I prompt empathy by asking questions like “How do you think she’s feeling?”, “I wonder how we could make him feel better?” or by stating the consequence in a non-judgemental way, acknowledging that it looks like they might be hurt or be feeling upset. Sometimes a hug, a band aid or checking to see if someone is ok is a much more meaningful response. We can also use the opportunity to discuss what could be done differently next time. 

Apologies do have a place in our classrooms 

I do believe that apologies have a role within the early childhood classroom. I often use them in my work, but instead of prompting this behaviour from children, I focus instead on modelling authentic apologies in my teaching. This is something which incidentally occurs in our settings. 

We apologise for running late on our break, explaining that we had to take a call or lost track of time.  

We apologise for failing to share the sunscreen round that afternoon, offering to switch tomorrow. 

Being conscious of this incidental modelling will allow you to emphasise its importance with the young children in your service. 

As a teacher, I use apologies to build relationships and promote respect between myself and the children. When I’ve gathered a group of children for an activity and have to quickly grab a resource from the storeroom, I’ll apologise, using the opportunity to display that I know the implications of my actions, and that I know how they’re feeling. I also use apologies when responding to behaviour, ensuring that I invest some one-on-one time with a child to explain why I responded in the way I did, and how I was feeling at the time (often frustrated or overwhelmed!). I’ll ask how the child is feeling and offer a sincere apology for the way I behaved. After all, I’m sure we all believe that for children to understand the meaning of authentic apologies we need to extend them the same courtesy.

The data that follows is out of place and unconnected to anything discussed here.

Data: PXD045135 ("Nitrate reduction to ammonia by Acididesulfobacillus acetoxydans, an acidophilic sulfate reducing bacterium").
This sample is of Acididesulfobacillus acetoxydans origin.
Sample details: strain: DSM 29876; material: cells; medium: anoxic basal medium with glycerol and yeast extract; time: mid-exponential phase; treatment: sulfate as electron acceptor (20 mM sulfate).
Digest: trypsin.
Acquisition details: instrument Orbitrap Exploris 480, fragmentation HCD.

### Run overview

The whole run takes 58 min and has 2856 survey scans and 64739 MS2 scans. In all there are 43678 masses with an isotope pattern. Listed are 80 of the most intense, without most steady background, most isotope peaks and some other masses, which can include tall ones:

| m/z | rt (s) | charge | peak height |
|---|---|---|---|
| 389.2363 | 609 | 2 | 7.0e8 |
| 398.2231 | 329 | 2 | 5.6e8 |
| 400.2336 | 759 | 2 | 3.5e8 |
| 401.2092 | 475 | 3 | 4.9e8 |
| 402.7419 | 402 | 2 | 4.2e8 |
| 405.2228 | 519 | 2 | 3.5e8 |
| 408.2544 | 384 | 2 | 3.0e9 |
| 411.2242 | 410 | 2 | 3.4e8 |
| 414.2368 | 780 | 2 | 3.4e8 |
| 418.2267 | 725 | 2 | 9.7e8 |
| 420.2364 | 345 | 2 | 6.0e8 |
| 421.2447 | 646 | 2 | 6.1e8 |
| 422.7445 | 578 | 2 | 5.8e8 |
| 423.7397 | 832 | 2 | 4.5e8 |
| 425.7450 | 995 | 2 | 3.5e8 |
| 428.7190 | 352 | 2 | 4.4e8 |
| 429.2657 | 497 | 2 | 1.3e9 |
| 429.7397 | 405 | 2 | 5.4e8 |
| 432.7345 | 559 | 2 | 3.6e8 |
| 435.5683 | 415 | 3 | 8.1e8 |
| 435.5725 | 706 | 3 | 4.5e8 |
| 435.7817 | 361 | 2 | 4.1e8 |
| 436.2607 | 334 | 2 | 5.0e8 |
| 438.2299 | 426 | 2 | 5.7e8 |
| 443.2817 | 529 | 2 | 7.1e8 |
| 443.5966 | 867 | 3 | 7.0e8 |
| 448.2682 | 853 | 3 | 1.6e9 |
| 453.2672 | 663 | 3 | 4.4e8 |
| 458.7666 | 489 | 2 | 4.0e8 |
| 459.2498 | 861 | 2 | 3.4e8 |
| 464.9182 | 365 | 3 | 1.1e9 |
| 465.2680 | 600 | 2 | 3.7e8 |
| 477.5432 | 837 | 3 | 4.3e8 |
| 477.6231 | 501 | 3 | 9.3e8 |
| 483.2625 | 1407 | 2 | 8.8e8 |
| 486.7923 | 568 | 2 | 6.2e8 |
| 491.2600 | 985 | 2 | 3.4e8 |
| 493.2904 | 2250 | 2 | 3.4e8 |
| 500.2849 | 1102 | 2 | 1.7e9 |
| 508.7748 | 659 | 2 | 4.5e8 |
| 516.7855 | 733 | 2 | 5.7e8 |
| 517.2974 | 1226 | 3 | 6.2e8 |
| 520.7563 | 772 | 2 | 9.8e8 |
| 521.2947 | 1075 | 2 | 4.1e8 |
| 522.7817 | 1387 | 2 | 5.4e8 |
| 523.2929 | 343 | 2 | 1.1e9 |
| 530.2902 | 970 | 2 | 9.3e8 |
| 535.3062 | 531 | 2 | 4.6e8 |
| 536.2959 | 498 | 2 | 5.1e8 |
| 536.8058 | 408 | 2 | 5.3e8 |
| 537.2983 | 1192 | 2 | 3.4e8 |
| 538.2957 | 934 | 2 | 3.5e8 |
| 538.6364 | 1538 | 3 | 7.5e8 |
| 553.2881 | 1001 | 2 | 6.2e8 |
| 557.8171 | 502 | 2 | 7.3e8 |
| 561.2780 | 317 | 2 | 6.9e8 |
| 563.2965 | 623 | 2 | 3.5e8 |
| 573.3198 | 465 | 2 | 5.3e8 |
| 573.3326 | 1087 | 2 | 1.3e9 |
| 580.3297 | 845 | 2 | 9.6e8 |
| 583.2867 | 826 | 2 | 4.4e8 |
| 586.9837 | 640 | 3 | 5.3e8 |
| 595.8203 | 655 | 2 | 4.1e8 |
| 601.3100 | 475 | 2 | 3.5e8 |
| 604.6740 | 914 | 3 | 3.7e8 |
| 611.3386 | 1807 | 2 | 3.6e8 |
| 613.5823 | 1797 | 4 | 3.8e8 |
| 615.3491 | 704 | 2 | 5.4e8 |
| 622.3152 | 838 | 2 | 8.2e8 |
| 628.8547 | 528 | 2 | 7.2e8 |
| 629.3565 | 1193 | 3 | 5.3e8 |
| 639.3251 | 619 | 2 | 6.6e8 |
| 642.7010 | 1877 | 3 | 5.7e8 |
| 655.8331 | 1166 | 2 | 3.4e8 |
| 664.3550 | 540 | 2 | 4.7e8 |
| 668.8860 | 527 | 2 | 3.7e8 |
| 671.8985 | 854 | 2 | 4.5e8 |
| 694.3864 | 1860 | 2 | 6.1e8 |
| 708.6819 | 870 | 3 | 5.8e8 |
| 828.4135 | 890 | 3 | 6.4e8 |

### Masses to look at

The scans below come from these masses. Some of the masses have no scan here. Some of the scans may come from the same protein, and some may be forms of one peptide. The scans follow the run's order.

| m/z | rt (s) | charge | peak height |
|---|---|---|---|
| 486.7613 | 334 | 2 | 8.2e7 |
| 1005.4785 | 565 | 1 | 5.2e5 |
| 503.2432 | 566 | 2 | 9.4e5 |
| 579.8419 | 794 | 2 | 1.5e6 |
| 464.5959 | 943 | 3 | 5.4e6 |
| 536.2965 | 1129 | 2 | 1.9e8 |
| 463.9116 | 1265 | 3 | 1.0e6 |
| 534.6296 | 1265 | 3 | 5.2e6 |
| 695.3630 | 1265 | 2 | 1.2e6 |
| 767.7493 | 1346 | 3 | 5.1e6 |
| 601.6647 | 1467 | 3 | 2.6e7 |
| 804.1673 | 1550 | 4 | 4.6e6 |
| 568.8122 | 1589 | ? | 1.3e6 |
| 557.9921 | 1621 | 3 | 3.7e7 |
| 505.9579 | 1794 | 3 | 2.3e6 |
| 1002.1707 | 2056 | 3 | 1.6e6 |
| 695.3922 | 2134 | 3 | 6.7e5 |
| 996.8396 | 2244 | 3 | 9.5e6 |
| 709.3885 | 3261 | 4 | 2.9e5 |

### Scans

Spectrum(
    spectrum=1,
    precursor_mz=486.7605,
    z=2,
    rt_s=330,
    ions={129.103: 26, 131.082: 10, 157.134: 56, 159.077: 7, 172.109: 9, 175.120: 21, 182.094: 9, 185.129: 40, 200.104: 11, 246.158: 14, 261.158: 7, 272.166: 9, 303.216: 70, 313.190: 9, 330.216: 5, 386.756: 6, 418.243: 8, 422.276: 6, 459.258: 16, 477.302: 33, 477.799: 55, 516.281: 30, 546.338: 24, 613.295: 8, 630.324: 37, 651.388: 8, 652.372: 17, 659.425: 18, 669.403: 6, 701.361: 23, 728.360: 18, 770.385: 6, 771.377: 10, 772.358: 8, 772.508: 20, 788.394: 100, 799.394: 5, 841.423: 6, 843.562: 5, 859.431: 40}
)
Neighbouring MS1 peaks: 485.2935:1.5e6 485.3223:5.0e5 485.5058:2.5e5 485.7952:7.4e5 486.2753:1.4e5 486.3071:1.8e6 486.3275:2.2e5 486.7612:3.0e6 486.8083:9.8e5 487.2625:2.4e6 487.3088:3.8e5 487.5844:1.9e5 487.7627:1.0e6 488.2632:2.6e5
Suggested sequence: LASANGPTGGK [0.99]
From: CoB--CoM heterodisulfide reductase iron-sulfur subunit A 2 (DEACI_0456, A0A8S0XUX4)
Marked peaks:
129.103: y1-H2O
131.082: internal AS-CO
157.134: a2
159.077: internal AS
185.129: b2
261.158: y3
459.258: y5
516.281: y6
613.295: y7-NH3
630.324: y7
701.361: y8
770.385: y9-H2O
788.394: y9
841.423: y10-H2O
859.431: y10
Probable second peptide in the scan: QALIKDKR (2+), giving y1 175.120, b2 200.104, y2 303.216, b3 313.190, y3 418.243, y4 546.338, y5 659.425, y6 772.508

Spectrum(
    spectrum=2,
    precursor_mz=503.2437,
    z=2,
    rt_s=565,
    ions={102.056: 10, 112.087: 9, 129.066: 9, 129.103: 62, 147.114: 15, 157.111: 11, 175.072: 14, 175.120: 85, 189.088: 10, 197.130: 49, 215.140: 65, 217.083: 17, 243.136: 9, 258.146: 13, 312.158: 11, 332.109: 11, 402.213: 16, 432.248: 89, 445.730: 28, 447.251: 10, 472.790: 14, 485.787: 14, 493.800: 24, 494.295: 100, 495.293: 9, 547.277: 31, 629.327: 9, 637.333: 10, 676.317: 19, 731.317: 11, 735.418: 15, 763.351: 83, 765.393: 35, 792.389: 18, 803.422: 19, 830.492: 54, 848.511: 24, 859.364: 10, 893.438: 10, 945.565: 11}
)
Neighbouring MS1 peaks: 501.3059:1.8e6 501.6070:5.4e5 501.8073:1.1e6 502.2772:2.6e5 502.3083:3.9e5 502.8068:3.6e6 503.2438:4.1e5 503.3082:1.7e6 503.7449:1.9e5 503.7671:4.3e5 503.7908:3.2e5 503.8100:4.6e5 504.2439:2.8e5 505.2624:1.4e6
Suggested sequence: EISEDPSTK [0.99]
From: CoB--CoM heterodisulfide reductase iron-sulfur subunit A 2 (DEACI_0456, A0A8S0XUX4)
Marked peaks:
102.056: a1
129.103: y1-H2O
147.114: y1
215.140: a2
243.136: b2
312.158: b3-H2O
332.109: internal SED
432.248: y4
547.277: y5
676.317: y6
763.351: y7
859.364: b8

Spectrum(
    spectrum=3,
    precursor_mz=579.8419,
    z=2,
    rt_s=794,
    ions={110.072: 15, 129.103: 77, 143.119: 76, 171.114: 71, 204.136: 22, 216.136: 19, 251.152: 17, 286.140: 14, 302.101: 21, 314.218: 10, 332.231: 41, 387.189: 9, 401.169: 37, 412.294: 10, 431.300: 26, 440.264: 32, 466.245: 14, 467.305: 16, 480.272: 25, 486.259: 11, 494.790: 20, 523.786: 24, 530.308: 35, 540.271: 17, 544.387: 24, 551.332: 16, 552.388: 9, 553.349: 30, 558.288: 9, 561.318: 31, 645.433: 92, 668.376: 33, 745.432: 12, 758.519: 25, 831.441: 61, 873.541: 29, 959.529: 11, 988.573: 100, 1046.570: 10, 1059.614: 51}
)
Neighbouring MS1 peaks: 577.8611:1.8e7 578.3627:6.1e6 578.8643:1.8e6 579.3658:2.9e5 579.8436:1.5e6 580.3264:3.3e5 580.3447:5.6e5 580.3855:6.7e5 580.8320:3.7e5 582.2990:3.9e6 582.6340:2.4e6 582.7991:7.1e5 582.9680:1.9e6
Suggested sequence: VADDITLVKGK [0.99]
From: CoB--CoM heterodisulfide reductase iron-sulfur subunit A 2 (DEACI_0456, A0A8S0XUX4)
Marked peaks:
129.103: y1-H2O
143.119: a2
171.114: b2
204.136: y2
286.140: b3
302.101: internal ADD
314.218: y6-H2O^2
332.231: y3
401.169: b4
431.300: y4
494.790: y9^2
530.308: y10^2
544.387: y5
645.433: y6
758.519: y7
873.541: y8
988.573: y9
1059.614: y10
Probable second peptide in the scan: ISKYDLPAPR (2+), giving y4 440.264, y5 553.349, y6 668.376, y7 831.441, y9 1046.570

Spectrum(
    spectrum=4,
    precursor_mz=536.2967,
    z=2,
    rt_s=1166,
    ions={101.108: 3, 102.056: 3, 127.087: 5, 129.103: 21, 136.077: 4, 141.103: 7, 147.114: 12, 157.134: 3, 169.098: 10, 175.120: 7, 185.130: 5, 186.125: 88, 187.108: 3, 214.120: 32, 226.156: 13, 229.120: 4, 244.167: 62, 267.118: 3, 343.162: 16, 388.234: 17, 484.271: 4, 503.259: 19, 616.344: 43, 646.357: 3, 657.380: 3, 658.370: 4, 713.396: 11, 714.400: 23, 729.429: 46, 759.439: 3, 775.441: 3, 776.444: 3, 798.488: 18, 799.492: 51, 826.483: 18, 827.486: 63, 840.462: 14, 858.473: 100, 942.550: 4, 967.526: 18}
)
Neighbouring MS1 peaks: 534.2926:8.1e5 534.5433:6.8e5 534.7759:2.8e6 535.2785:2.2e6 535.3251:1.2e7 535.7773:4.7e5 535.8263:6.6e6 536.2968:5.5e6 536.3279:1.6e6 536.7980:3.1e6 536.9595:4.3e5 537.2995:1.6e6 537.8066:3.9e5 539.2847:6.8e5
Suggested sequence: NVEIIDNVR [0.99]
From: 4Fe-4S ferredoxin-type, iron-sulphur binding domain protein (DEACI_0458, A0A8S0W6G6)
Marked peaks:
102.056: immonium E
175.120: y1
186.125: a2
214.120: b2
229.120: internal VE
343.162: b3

Meg suggests that young children, especially those under four, have not yet developed the empathy and understanding to apologise authentically. Instead of prompting forced apologies, Meg suggests focusing on teaching emotional literacy and modelling authentic displays of empathy through open-ended discussions and activities. While apologies have a place in the early childhood environment, they should be used by educators to build relationships and promote respect, rather than expecting complex adult behaviours from young children who are still developing.

CELA professional development relating to this topic


About Meg

Meg is an Early Childhood Teacher in the eastern suburbs of Melbourne on Wurundjeri land. She has worked across a range of settings throughout her decade of work in the early learning sector, and is now pursuing postgraduate study in adult education. Meg is very passionate about advocating for the early childhood profession in a way that both challenges and empowers educators.